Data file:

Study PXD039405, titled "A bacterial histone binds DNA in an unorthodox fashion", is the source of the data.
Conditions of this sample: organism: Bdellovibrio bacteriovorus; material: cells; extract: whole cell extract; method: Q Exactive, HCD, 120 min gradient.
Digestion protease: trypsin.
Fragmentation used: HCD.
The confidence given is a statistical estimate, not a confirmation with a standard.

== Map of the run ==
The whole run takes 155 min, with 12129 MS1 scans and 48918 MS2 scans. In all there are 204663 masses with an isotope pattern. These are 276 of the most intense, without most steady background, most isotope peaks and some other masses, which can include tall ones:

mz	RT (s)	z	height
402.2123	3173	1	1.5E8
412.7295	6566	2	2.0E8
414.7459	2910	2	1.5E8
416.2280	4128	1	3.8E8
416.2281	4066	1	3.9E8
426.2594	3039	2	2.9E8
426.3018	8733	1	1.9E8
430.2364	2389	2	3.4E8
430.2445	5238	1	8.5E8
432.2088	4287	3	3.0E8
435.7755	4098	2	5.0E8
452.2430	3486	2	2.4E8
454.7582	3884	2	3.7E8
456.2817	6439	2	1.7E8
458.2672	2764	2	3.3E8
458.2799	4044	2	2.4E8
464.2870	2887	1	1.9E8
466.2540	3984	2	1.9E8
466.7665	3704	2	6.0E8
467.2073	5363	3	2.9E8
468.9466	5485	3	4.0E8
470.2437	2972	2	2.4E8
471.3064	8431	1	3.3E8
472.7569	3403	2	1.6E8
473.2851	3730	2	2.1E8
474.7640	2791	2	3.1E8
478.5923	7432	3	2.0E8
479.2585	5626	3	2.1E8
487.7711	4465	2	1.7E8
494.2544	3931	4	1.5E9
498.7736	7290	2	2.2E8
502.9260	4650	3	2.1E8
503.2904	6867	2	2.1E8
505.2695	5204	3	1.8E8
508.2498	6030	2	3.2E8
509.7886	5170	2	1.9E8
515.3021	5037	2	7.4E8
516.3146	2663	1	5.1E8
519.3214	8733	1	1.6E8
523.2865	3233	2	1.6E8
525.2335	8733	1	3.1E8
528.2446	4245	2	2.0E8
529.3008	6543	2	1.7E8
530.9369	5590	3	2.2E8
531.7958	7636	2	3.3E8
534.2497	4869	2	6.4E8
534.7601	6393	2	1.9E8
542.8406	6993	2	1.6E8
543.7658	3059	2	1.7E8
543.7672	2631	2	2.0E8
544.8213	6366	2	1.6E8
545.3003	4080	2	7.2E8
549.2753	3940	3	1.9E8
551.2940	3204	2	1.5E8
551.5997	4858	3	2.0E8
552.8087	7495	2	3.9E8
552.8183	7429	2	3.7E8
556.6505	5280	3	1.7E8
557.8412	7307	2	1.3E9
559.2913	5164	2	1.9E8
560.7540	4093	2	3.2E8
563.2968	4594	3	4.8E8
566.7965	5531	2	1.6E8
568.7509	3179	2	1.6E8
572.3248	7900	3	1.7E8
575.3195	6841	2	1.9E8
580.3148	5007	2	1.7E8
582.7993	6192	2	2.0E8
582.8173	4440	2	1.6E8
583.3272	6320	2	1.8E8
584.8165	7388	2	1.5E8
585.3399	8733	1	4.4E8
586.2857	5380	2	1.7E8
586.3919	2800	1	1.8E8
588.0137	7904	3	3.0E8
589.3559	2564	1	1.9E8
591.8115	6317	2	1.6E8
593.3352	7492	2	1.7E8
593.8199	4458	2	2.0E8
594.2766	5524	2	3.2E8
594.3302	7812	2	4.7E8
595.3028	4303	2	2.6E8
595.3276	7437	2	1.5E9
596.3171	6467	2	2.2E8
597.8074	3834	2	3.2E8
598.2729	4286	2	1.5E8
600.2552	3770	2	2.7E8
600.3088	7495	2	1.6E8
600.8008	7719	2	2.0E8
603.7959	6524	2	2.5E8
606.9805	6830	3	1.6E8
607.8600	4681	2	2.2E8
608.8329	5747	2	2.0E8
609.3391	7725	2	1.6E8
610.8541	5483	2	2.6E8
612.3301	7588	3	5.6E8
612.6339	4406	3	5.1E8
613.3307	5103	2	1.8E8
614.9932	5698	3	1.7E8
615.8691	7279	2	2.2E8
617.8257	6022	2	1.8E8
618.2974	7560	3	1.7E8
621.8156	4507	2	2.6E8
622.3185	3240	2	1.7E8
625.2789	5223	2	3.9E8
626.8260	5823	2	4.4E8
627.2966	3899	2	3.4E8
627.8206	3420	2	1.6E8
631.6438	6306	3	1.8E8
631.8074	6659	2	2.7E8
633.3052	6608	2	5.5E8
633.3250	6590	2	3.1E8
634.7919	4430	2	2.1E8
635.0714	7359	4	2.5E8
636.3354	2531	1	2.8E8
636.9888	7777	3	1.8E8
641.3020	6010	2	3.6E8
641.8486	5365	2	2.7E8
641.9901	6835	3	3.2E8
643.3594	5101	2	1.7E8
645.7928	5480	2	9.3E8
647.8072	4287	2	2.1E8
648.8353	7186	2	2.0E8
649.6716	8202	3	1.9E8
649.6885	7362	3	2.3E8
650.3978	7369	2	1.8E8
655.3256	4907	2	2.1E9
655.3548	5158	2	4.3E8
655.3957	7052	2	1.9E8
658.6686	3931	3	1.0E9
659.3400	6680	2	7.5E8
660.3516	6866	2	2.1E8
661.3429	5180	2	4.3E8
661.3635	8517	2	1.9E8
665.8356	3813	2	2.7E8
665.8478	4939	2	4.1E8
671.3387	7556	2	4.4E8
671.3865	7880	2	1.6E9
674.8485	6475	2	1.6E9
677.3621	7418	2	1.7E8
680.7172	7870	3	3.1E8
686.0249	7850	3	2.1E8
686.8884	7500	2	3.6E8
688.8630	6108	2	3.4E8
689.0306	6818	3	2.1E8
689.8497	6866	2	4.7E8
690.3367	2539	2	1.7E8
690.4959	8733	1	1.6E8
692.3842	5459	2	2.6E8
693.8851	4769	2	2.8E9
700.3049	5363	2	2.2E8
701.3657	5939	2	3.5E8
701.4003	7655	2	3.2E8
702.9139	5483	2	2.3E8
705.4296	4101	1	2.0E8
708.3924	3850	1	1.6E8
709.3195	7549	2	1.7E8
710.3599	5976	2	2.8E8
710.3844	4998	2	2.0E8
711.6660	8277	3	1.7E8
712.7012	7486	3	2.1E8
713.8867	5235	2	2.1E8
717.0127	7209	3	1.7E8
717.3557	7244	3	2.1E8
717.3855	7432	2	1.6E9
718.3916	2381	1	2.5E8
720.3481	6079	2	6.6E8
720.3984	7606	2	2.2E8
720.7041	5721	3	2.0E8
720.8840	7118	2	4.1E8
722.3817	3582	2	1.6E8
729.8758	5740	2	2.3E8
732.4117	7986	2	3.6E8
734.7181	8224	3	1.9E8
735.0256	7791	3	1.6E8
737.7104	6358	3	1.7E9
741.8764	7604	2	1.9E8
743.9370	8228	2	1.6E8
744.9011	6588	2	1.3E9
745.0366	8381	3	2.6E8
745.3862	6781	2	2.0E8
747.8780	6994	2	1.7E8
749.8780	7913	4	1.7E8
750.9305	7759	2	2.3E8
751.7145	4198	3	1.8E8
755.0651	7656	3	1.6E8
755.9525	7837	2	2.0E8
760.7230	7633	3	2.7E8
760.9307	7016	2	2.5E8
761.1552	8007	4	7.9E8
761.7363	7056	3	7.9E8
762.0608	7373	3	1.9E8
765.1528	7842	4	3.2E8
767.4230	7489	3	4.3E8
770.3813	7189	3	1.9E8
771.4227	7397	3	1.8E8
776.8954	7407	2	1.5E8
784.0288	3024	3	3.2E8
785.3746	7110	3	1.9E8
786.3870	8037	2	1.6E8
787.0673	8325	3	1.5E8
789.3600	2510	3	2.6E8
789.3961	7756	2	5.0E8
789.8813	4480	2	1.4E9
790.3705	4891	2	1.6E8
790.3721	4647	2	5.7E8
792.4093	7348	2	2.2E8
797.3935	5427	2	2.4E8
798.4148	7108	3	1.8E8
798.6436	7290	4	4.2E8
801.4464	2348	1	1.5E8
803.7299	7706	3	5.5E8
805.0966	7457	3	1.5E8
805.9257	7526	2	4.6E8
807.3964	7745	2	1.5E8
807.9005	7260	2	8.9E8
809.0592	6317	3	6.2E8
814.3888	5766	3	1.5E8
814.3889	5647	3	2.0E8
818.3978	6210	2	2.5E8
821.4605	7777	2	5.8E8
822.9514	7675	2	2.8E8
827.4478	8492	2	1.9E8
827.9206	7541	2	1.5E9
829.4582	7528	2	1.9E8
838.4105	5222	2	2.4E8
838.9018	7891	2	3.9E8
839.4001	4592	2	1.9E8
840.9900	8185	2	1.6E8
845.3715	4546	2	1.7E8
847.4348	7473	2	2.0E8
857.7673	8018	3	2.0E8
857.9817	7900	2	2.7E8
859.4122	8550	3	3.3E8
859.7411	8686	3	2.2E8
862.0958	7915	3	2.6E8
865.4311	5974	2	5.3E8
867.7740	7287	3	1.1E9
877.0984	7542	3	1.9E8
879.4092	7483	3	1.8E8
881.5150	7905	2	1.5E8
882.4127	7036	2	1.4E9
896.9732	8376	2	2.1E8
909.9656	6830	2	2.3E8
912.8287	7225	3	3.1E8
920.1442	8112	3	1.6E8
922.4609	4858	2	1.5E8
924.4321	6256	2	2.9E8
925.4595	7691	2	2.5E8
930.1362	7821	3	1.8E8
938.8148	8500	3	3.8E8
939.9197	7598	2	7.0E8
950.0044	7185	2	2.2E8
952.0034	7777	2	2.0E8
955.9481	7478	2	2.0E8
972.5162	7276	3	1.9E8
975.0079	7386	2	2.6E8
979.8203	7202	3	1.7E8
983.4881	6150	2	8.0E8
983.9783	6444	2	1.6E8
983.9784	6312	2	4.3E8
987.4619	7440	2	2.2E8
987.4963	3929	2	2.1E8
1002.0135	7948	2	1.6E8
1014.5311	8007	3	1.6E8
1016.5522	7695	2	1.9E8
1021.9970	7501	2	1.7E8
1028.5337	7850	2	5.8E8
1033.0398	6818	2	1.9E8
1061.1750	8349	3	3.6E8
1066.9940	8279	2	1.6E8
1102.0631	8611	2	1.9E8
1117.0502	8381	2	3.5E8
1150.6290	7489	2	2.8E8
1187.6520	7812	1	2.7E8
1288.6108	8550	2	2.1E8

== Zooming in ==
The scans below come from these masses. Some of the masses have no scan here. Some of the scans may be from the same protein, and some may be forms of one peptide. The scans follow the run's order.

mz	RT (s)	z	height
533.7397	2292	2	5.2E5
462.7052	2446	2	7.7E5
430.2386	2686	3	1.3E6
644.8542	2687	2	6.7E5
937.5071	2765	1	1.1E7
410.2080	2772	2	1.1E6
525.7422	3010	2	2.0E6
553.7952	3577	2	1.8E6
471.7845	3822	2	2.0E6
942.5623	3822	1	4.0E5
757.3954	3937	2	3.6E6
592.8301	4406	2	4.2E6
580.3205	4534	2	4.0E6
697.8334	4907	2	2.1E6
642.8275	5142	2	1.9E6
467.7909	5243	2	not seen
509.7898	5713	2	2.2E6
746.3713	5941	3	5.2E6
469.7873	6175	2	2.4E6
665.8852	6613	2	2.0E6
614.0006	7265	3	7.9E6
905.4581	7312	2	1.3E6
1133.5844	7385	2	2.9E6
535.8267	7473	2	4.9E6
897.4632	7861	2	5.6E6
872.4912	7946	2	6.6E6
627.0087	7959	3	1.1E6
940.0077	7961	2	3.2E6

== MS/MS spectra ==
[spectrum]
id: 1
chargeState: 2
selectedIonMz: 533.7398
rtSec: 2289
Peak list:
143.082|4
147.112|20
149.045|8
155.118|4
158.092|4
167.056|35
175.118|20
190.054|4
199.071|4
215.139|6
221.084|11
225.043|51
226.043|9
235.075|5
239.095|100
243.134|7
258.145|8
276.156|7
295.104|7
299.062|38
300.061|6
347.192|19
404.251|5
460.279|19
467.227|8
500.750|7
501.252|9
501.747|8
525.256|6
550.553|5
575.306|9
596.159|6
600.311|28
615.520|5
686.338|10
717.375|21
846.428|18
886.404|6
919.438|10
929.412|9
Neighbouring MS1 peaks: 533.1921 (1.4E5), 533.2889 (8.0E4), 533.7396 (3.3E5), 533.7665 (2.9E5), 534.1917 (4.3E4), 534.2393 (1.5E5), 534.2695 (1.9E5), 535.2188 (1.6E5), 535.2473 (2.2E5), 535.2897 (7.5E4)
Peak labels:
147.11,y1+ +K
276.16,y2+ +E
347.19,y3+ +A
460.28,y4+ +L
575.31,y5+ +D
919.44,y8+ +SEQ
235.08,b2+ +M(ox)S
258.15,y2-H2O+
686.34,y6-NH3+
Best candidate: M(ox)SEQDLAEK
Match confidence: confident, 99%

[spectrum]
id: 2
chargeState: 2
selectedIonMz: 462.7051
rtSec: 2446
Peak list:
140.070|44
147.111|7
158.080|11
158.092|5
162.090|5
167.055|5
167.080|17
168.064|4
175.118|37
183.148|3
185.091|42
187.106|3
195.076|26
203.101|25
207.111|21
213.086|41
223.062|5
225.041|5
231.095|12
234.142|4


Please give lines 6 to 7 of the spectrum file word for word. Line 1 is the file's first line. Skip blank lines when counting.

== Map of the run ==
The whole run takes 155 min, with 12129 MS1 scans and 48918 MS2 scans. In all there are 204663 masses with an isotope pattern. These are 276 of the most intense, without most steady background, most isotope peaks and some other masses, which can include tall ones: